We’re going to explore how different groups feel about spanking. This analysis was inspired by reading Americans’ Opinions On Spanking at FiveThirtyEight.com. With some digging you can find similar data elsewhere. What you’ll find below is a little more extensive and I like my conclusions better than those I read elsewhere.
Finally, before we start slicing the data, if you have any questions, you can find more about the General Social Survey and read about the actual survey questions here: GSS.
Spoiler Alert: It doesn’t matter how the data is sliced–nearly everyone seems to approve of spanking.
Country of Origin
Region of Country
Income, Career, Housing
Groups of people who don’t spank?
Looking at the charts above, there are some groups that seem to spank less than others. For example, about 50% of people who identify as Jewish seem to agree with spanking. But that’s still half these people who approve of hitting children!
We could go further and do slices of slices. For example, we could look at Jews who have a college degree. For a variety of reasons, I purposely decided not to slice the data too much in this way. For example, if you slice like this too much, eventually you will just end up with only a few data points, which won’t give an accurate representation of the group. Here’s the graph of college educated Jews. It is interesting, but you can see some issues in the graph created by slicing in this way.
The point is, no matter how the data is sliced, we’re talking about huge groups of people who think it is okay to hit children. This, to me, seem appalling and unacceptable.
What about Other Countries?
Spanking is actually illegal in many countries. You can read all about it at Wikipedia’s article Corporal Punishment in the Home. The following nice maps can be found there:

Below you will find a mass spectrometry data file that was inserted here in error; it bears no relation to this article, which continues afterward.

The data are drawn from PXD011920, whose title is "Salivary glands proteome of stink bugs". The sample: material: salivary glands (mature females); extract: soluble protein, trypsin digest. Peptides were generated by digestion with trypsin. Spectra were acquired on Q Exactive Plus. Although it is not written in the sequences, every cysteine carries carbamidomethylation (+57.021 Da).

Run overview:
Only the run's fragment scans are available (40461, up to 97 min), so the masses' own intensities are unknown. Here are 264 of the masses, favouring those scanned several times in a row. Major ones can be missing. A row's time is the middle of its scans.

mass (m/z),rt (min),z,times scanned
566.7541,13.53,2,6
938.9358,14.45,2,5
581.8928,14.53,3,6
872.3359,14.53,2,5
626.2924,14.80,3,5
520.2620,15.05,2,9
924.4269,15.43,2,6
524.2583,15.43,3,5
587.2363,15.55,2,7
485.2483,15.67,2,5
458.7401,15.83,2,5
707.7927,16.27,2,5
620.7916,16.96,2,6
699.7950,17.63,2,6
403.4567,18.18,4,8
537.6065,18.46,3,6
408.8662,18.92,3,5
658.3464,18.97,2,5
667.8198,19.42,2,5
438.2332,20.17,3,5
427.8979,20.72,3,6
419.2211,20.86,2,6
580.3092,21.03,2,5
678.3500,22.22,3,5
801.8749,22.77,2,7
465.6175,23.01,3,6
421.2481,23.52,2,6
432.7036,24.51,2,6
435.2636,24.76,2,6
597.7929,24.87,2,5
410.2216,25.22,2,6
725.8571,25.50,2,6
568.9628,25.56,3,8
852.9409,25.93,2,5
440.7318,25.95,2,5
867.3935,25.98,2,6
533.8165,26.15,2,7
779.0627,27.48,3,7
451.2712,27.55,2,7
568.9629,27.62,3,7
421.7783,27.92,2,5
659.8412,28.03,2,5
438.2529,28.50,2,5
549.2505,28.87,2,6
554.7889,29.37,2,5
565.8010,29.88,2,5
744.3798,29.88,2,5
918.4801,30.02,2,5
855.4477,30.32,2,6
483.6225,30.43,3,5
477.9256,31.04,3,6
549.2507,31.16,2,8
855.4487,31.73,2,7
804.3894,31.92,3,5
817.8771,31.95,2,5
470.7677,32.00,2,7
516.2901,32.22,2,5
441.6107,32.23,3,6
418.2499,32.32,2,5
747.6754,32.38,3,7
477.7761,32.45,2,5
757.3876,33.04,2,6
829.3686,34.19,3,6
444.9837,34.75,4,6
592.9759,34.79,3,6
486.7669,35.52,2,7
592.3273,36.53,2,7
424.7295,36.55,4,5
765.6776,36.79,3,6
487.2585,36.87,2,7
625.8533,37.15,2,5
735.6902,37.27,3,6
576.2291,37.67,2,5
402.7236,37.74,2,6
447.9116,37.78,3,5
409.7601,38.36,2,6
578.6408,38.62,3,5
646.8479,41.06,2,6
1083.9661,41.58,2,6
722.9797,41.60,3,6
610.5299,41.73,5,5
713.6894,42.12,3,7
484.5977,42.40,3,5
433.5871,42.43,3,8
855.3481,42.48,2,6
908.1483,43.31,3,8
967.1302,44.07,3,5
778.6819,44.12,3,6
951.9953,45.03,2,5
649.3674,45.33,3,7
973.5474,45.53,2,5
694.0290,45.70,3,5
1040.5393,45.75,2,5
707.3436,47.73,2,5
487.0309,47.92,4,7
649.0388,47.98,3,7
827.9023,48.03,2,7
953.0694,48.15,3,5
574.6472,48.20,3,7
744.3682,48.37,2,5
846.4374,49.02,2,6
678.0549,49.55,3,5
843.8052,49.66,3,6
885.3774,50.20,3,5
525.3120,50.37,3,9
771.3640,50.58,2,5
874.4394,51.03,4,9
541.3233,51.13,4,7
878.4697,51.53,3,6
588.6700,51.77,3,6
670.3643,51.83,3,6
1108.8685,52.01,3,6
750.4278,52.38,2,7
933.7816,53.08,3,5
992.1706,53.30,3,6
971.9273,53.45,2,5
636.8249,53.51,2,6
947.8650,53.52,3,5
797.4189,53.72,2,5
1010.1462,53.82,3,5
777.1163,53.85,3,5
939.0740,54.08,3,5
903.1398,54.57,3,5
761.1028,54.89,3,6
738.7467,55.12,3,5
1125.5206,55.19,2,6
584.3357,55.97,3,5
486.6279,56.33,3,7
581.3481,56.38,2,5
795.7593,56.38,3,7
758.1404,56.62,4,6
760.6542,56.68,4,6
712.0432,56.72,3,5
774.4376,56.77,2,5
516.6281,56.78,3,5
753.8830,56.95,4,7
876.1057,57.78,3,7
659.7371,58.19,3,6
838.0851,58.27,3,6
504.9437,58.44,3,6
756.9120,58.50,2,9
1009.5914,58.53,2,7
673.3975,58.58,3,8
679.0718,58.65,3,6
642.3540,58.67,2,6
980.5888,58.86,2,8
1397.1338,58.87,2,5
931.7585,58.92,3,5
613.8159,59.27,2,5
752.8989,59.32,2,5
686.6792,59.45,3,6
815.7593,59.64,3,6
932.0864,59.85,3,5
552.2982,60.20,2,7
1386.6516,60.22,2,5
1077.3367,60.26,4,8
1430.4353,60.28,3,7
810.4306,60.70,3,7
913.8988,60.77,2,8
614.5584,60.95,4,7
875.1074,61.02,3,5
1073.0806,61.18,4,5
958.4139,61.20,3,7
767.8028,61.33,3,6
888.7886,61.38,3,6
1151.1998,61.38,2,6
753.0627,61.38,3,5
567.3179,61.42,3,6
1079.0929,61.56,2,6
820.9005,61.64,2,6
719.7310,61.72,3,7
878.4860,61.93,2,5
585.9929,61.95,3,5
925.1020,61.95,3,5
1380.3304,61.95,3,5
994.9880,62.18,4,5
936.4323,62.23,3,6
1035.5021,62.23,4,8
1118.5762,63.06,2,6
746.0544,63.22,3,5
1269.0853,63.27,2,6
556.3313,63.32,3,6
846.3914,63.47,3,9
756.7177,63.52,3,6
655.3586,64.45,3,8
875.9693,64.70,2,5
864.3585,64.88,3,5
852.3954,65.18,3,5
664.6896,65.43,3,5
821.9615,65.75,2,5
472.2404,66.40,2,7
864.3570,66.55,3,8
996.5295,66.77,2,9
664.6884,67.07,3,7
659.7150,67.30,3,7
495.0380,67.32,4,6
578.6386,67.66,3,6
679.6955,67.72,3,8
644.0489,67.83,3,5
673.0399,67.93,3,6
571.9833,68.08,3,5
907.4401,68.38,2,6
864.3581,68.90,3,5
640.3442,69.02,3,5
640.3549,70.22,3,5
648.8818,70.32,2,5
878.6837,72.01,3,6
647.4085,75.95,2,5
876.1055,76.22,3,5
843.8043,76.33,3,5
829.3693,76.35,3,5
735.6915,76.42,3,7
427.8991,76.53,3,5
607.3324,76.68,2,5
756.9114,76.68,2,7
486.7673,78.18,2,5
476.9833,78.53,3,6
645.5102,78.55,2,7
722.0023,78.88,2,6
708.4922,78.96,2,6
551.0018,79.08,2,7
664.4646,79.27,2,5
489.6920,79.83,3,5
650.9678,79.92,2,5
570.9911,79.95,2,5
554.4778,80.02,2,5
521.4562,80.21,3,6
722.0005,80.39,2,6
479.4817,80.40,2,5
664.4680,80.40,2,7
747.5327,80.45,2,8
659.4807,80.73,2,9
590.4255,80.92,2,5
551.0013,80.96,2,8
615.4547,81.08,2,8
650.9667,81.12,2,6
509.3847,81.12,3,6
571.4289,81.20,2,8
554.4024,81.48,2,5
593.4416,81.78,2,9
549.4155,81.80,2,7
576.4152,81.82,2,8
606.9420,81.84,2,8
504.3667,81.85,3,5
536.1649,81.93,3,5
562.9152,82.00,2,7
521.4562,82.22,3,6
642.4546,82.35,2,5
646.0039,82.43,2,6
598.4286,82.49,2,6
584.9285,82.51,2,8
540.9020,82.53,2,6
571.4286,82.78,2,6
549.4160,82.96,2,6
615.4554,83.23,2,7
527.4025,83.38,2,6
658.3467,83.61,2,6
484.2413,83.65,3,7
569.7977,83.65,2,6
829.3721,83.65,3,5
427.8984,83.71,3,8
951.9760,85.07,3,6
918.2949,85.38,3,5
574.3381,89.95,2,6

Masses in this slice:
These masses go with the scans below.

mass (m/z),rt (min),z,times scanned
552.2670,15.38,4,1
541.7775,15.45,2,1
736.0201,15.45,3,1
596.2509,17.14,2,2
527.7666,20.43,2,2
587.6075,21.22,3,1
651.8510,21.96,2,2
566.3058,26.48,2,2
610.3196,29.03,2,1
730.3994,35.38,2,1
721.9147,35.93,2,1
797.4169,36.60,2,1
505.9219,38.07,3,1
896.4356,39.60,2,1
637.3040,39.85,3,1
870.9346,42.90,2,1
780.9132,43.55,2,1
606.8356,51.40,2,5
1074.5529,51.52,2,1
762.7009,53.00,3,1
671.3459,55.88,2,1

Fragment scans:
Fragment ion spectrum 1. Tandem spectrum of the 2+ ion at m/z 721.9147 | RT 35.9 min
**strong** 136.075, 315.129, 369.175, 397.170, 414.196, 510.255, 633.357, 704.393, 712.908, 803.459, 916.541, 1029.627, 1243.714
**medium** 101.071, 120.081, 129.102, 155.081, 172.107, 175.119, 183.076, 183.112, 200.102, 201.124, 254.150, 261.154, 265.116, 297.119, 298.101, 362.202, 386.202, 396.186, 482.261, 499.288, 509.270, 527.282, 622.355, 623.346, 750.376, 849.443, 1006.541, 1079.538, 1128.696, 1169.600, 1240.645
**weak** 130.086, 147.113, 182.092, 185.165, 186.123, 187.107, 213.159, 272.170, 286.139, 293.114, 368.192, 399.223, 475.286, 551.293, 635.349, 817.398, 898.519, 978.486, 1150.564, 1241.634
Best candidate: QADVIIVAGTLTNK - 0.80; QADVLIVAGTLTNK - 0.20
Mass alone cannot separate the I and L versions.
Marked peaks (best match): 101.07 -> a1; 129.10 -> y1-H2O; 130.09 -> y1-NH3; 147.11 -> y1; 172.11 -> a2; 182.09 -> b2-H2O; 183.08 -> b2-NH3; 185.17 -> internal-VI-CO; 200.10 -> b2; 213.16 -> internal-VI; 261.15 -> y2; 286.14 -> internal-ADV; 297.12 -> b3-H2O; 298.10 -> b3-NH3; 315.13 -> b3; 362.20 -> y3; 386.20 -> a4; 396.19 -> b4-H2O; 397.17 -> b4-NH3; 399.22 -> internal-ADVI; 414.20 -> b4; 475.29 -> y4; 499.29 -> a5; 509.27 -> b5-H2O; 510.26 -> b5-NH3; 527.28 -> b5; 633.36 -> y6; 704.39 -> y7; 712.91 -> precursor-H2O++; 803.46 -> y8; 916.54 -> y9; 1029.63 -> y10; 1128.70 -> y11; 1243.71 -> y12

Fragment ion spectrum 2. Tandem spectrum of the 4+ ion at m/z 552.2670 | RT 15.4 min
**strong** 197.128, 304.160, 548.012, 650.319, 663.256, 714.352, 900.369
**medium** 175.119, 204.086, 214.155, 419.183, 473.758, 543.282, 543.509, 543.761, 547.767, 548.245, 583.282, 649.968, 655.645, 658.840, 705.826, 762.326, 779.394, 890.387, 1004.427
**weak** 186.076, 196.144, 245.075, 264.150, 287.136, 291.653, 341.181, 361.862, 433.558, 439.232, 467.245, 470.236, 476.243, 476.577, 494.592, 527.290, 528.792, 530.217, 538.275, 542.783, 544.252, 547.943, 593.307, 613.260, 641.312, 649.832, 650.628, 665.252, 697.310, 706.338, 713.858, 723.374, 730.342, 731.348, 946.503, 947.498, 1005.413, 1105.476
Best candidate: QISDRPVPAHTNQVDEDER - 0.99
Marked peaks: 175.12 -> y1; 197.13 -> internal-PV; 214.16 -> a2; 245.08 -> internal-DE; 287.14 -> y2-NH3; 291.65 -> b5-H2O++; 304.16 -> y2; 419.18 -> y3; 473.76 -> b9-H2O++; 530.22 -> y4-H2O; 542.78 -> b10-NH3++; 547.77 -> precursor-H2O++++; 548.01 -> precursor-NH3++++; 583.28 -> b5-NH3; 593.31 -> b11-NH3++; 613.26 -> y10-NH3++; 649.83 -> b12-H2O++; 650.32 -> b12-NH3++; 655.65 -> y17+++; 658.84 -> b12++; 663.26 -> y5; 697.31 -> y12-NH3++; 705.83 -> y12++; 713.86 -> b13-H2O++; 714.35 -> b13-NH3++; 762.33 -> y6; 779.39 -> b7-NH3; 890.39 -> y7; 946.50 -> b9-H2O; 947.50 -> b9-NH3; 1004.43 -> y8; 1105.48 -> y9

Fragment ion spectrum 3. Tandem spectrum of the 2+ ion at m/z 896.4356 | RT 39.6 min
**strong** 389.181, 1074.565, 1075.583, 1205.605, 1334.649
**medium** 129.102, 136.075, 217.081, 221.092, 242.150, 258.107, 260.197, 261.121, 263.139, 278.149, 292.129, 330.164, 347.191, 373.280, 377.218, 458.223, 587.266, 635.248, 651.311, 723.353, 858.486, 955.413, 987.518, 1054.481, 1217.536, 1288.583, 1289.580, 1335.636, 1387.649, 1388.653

In 1979 Sweden banned corporal punishment. There are several discussions of this ban and the resulting shifts in the Swedes’ attitude towards spanking in the 1996 book I mentioned earlier: Family Violence Against Children.
Should Spanking be Illegal?
I am a huge supporter in trying to shift the attitude of the American people so that spanking is no longer so accepted. One could easily argue that spanking should be made illegal. There are currently several advocacy groups that are pushing to make corporal punishment illegal in all countries. Here are a few:
- Project No Spank: Advocating to extend legal protections against abuse and assault to children.
- U.S. Alliance to End the Hitting of Children: Advocating to educate and change laws about corporal punishment in the United States.
- Global Initiative to End All Corporal Punishment of Children: Advocating to make corporal punishment illegal world-wide.
- Alliance Against Corporal Punishment: Advocating to end corporal punishment in schools.
We should also mention the United Nations Committee on the Rights of the Child statement to end corporal punishment worldwide.
BUT, should spanking be illegal? I don’t know. I would have serious concerns making spanking illegal including the following:
- If spanking is made illegal then we are essentially saying that parents should be bullied into not bullying their children. In this case, the parents would be bullied by the government and in particular, by police with guns. I have a hard time wanting to advocate for more violence.
- There are already child abuse laws that are severely abused, especially in divorce custody cases. In these awful cases, an enormous amount of damage is done to families and, in particular, children. Making spanking illegal would almost certainly make these sorts of abuses even worse.
What the data says to me
Here’s what the spanking data says to me:
- Nearly everyone approves of parents bullying children.
- Spanking trends may be trending slightly down, but it sure looks like spanking is here to stay.
Conclusions and Final Thoughts
- Almost everyone approves of parental bullying.
- You are probably a parental bully.
- Please stop bullying your children!
- Help other parents understand parental bullying.